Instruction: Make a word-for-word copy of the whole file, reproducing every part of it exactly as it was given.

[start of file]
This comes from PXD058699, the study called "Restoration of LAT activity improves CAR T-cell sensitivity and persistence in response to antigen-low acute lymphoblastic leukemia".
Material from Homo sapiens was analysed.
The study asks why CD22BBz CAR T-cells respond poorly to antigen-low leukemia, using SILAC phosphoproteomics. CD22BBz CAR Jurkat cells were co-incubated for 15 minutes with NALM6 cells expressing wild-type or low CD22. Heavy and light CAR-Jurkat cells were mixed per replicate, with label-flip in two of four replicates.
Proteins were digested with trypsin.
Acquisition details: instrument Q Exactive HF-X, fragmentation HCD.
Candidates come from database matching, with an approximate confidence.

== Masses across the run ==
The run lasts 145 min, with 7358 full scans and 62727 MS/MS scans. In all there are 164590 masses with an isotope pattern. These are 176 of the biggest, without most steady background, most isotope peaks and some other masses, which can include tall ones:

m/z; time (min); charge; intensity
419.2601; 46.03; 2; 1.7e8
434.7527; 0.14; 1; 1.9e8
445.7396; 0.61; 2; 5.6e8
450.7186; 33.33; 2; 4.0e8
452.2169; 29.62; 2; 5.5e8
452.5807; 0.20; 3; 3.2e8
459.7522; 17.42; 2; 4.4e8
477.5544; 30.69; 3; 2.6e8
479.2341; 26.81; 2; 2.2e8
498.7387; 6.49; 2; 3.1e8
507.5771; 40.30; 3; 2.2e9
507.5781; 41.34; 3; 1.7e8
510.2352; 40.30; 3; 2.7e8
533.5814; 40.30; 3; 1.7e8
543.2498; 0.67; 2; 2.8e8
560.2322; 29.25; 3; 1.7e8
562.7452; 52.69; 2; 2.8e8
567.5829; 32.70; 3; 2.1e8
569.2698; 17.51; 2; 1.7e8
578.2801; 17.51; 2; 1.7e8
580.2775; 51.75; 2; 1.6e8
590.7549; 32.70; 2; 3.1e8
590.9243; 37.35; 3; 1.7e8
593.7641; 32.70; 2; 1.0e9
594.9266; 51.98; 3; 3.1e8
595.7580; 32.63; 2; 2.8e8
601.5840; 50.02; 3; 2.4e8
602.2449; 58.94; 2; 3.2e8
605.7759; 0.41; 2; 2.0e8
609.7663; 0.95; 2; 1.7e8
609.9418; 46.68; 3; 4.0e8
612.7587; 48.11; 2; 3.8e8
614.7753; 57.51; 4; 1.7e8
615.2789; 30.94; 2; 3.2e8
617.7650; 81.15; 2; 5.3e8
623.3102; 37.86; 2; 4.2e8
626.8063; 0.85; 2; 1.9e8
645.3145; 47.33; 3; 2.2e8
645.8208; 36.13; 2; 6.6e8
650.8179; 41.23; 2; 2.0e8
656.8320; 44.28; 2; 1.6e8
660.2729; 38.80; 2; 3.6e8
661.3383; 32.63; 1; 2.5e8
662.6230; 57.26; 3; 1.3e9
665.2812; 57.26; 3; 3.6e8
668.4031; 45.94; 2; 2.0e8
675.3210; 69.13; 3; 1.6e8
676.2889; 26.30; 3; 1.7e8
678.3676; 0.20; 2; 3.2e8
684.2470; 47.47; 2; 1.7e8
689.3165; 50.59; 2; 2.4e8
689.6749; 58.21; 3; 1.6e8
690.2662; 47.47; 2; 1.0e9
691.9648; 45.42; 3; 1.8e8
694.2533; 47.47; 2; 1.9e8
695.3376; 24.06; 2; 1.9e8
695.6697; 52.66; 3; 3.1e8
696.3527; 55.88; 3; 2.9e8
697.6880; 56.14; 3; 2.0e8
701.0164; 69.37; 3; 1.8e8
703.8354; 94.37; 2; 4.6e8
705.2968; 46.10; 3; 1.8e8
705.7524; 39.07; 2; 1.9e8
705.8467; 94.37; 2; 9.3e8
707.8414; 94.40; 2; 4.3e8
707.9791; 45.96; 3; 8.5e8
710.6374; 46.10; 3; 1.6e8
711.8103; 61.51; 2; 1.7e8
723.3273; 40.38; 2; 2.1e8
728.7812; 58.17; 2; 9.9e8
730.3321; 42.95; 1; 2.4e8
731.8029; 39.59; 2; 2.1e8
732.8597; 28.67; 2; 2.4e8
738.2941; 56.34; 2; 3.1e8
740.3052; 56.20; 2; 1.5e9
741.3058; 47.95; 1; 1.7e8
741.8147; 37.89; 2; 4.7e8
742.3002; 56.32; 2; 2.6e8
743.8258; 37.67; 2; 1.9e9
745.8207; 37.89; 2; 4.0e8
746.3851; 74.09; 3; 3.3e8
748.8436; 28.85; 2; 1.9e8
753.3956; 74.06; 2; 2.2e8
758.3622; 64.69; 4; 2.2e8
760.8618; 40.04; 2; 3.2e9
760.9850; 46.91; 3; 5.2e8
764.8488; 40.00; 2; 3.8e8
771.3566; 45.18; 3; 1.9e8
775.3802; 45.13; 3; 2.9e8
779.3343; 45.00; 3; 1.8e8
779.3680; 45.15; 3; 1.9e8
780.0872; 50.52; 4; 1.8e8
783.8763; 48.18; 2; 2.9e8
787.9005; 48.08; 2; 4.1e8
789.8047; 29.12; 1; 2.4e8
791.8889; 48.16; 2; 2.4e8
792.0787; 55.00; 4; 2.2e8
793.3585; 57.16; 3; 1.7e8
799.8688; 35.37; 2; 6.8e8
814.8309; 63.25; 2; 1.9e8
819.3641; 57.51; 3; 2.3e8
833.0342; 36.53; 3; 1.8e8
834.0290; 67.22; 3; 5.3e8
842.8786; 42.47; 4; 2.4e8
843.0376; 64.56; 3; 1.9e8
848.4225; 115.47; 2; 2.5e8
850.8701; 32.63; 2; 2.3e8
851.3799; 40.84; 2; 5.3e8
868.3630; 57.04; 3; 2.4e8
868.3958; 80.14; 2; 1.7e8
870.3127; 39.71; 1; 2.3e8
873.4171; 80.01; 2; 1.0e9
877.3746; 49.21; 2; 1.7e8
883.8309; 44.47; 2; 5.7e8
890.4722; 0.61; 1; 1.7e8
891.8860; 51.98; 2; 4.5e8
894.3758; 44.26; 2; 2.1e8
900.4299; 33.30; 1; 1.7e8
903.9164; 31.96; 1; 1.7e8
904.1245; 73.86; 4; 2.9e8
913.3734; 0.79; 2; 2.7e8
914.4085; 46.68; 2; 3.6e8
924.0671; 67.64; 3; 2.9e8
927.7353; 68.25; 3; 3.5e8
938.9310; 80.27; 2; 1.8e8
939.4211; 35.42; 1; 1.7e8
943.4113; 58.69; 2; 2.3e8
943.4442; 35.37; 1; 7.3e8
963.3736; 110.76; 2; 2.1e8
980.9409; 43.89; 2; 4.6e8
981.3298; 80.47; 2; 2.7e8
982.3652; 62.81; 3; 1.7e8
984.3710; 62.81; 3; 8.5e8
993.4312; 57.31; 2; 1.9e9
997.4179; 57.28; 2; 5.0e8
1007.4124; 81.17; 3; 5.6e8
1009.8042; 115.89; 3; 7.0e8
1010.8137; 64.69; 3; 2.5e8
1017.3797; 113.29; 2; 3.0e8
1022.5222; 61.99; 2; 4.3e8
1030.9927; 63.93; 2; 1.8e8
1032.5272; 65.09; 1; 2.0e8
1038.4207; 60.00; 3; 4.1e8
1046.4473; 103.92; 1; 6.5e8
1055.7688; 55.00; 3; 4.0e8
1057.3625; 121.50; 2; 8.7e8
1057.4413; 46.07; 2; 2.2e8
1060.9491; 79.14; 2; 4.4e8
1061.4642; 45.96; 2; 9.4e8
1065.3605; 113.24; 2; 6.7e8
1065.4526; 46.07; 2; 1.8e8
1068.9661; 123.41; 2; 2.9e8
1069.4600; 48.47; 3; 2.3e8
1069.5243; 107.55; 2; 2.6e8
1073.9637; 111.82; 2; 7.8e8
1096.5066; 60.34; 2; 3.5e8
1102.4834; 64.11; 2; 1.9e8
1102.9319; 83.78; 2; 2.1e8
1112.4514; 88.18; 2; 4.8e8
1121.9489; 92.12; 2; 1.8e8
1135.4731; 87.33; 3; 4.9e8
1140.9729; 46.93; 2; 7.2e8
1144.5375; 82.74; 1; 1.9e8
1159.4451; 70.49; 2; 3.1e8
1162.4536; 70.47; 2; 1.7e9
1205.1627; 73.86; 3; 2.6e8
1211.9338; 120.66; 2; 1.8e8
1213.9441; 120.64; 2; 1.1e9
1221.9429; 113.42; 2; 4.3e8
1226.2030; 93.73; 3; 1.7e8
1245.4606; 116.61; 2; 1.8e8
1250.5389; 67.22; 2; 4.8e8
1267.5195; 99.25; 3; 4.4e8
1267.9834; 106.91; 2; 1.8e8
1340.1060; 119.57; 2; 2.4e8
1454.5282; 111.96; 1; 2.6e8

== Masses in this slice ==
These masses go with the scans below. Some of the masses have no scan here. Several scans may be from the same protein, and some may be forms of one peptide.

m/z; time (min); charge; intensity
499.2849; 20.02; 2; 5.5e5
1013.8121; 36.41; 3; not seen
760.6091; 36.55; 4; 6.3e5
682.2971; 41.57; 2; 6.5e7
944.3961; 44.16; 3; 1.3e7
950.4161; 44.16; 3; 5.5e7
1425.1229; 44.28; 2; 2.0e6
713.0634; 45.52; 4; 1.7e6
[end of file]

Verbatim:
This comes from PXD058699, the study called "Restoration of LAT activity improves CAR T-cell sensitivity and persistence in response to antigen-low acute lymphoblastic leukemia".
Material from Homo sapiens was analysed.
The study asks why CD22BBz CAR T-cells respond poorly to antigen-low leukemia, using SILAC phosphoproteomics. CD22BBz CAR Jurkat cells were co-incubated for 15 minutes with NALM6 cells expressing wild-type or low CD22. Heavy and light CAR-Jurkat cells were mixed per replicate, with label-flip in two of four replicates.
Proteins were digested with trypsin.
Acquisition details: instrument Q Exactive HF-X, fragmentation HCD.
Candidates come from database matching, with an approximate confidence.

== Masses across the run ==
The run lasts 145 min, with 7358 full scans and 62727 MS/MS scans. In all there are 164590 masses with an isotope pattern. These are 176 of the biggest, without most steady background, most isotope peaks and some other masses, which can include tall ones:

m/z; time (min); charge; intensity
419.2601; 46.03; 2; 1.7e8
434.7527; 0.14; 1; 1.9e8
445.7396; 0.61; 2; 5.6e8
450.7186; 33.33; 2; 4.0e8
452.2169; 29.62; 2; 5.5e8
452.5807; 0.20; 3; 3.2e8
459.7522; 17.42; 2; 4.4e8
477.5544; 30.69; 3; 2.6e8
479.2341; 26.81; 2; 2.2e8
498.7387; 6.49; 2; 3.1e8
507.5771; 40.30; 3; 2.2e9
507.5781; 41.34; 3; 1.7e8
510.2352; 40.30; 3; 2.7e8
533.5814; 40.30; 3; 1.7e8
543.2498; 0.67; 2; 2.8e8
560.2322; 29.25; 3; 1.7e8
562.7452; 52.69; 2; 2.8e8
567.5829; 32.70; 3; 2.1e8
569.2698; 17.51; 2; 1.7e8
578.2801; 17.51; 2; 1.7e8
580.2775; 51.75; 2; 1.6e8
590.7549; 32.70; 2; 3.1e8
590.9243; 37.35; 3; 1.7e8
593.7641; 32.70; 2; 1.0e9
594.9266; 51.98; 3; 3.1e8
595.7580; 32.63; 2; 2.8e8
601.5840; 50.02; 3; 2.4e8
602.2449; 58.94; 2; 3.2e8
605.7759; 0.41; 2; 2.0e8
609.7663; 0.95; 2; 1.7e8
609.9418; 46.68; 3; 4.0e8
612.7587; 48.11; 2; 3.8e8
614.7753; 57.51; 4; 1.7e8
615.2789; 30.94; 2; 3.2e8
617.7650; 81.15; 2; 5.3e8
623.3102; 37.86; 2; 4.2e8
626.8063; 0.85; 2; 1.9e8
645.3145; 47.33; 3; 2.2e8
645.8208; 36.13; 2; 6.6e8
650.8179; 41.23; 2; 2.0e8
656.8320; 44.28; 2; 1.6e8
660.2729; 38.80; 2; 3.6e8
661.3383; 32.63; 1; 2.5e8
662.6230; 57.26; 3; 1.3e9
665.2812; 57.26; 3; 3.6e8
668.4031; 45.94; 2; 2.0e8
675.3210; 69.13; 3; 1.6e8
676.2889; 26.30; 3; 1.7e8
678.3676; 0.20; 2; 3.2e8
684.2470; 47.47; 2; 1.7e8
689.3165; 50.59; 2; 2.4e8
689.6749; 58.21; 3; 1.6e8
690.2662; 47.47; 2; 1.0e9
691.9648; 45.42; 3; 1.8e8
694.2533; 47.47; 2; 1.9e8
695.3376; 24.06; 2; 1.9e8
695.6697; 52.66; 3; 3.1e8
696.3527; 55.88; 3; 2.9e8
697.6880; 56.14; 3; 2.0e8
701.0164; 69.37; 3; 1.8e8
703.8354; 94.37; 2; 4.6e8
705.2968; 46.10; 3; 1.8e8
705.7524; 39.07; 2; 1.9e8
705.8467; 94.37; 2; 9.3e8
707.8414; 94.40; 2; 4.3e8
707.9791; 45.96; 3; 8.5e8
710.6374; 46.10; 3; 1.6e8
711.8103; 61.51; 2; 1.7e8
723.3273; 40.38; 2; 2.1e8
728.7812; 58.17; 2; 9.9e8
730.3321; 42.95; 1; 2.4e8
731.8029; 39.59; 2; 2.1e8
732.8597; 28.67; 2; 2.4e8
738.2941; 56.34; 2; 3.1e8
740.3052; 56.20; 2; 1.5e9
741.3058; 47.95; 1; 1.7e8
741.8147; 37.89; 2; 4.7e8
742.3002; 56.32; 2; 2.6e8
743.8258; 37.67; 2; 1.9e9
745.8207; 37.89; 2; 4.0e8
746.3851; 74.09; 3; 3.3e8
748.8436; 28.85; 2; 1.9e8
753.3956; 74.06; 2; 2.2e8
758.3622; 64.69; 4; 2.2e8
760.8618; 40.04; 2; 3.2e9
760.9850; 46.91; 3; 5.2e8
764.8488; 40.00; 2; 3.8e8
771.3566; 45.18; 3; 1.9e8
775.3802; 45.13; 3; 2.9e8
779.3343; 45.00; 3; 1.8e8
779.3680; 45.15; 3; 1.9e8
780.0872; 50.52; 4; 1.8e8
783.8763; 48.18; 2; 2.9e8
787.9005; 48.08; 2; 4.1e8
789.8047; 29.12; 1; 2.4e8
791.8889; 48.16; 2; 2.4e8
792.0787; 55.00; 4; 2.2e8
793.3585; 57.16; 3; 1.7e8
799.8688; 35.37; 2; 6.8e8
814.8309; 63.25; 2; 1.9e8
819.3641; 57.51; 3; 2.3e8
833.0342; 36.53; 3; 1.8e8
834.0290; 67.22; 3; 5.3e8
842.8786; 42.47; 4; 2.4e8
843.0376; 64.56; 3; 1.9e8
848.4225; 115.47; 2; 2.5e8
850.8701; 32.63; 2; 2.3e8
851.3799; 40.84; 2; 5.3e8
868.3630; 57.04; 3; 2.4e8
868.3958; 80.14; 2; 1.7e8
870.3127; 39.71; 1; 2.3e8
873.4171; 80.01; 2; 1.0e9
877.3746; 49.21; 2; 1.7e8
883.8309; 44.47; 2; 5.7e8
890.4722; 0.61; 1; 1.7e8
891.8860; 51.98; 2; 4.5e8
894.3758; 44.26; 2; 2.1e8
900.4299; 33.30; 1; 1.7e8
903.9164; 31.96; 1; 1.7e8
904.1245; 73.86; 4; 2.9e8
913.3734; 0.79; 2; 2.7e8
914.4085; 46.68; 2; 3.6e8
924.0671; 67.64; 3; 2.9e8
927.7353; 68.25; 3; 3.5e8
938.9310; 80.27; 2; 1.8e8
939.4211; 35.42; 1; 1.7e8
943.4113; 58.69; 2; 2.3e8
943.4442; 35.37; 1; 7.3e8
963.3736; 110.76; 2; 2.1e8
980.9409; 43.89; 2; 4.6e8
981.3298; 80.47; 2; 2.7e8
982.3652; 62.81; 3; 1.7e8
984.3710; 62.81; 3; 8.5e8
993.4312; 57.31; 2; 1.9e9
997.4179; 57.28; 2; 5.0e8
1007.4124; 81.17; 3; 5.6e8
1009.8042; 115.89; 3; 7.0e8
1010.8137; 64.69; 3; 2.5e8
1017.3797; 113.29; 2; 3.0e8
1022.5222; 61.99; 2; 4.3e8
1030.9927; 63.93; 2; 1.8e8
1032.5272; 65.09; 1; 2.0e8
1038.4207; 60.00; 3; 4.1e8
1046.4473; 103.92; 1; 6.5e8
1055.7688; 55.00; 3; 4.0e8
1057.3625; 121.50; 2; 8.7e8
1057.4413; 46.07; 2; 2.2e8
1060.9491; 79.14; 2; 4.4e8
1061.4642; 45.96; 2; 9.4e8
1065.3605; 113.24; 2; 6.7e8
1065.4526; 46.07; 2; 1.8e8
1068.9661; 123.41; 2; 2.9e8
1069.4600; 48.47; 3; 2.3e8
1069.5243; 107.55; 2; 2.6e8
1073.9637; 111.82; 2; 7.8e8
1096.5066; 60.34; 2; 3.5e8
1102.4834; 64.11; 2; 1.9e8
1102.9319; 83.78; 2; 2.1e8
1112.4514; 88.18; 2; 4.8e8
1121.9489; 92.12; 2; 1.8e8
1135.4731; 87.33; 3; 4.9e8
1140.9729; 46.93; 2; 7.2e8
1144.5375; 82.74; 1; 1.9e8
1159.4451; 70.49; 2; 3.1e8
1162.4536; 70.47; 2; 1.7e9
1205.1627; 73.86; 3; 2.6e8
1211.9338; 120.66; 2; 1.8e8
1213.9441; 120.64; 2; 1.1e9
1221.9429; 113.42; 2; 4.3e8
1226.2030; 93.73; 3; 1.7e8
1245.4606; 116.61; 2; 1.8e8
1250.5389; 67.22; 2; 4.8e8
1267.5195; 99.25; 3; 4.4e8
1267.9834; 106.91; 2; 1.8e8
1340.1060; 119.57; 2; 2.4e8
1454.5282; 111.96; 1; 2.6e8

== Masses in this slice ==
These masses go with the scans below. Some of the masses have no scan here. Several scans may be from the same protein, and some may be forms of one peptide.

m/z; time (min); charge; intensity
499.2849; 20.02; 2; 5.5e5
1013.8121; 36.41; 3; not seen
760.6091; 36.55; 4; 6.3e5
682.2971; 41.57; 2; 6.5e7
944.3961; 44.16; 3; 1.3e7
950.4161; 44.16; 3; 5.5e7
1425.1229; 44.28; 2; 2.0e6
713.0634; 45.52; 4; 1.7e6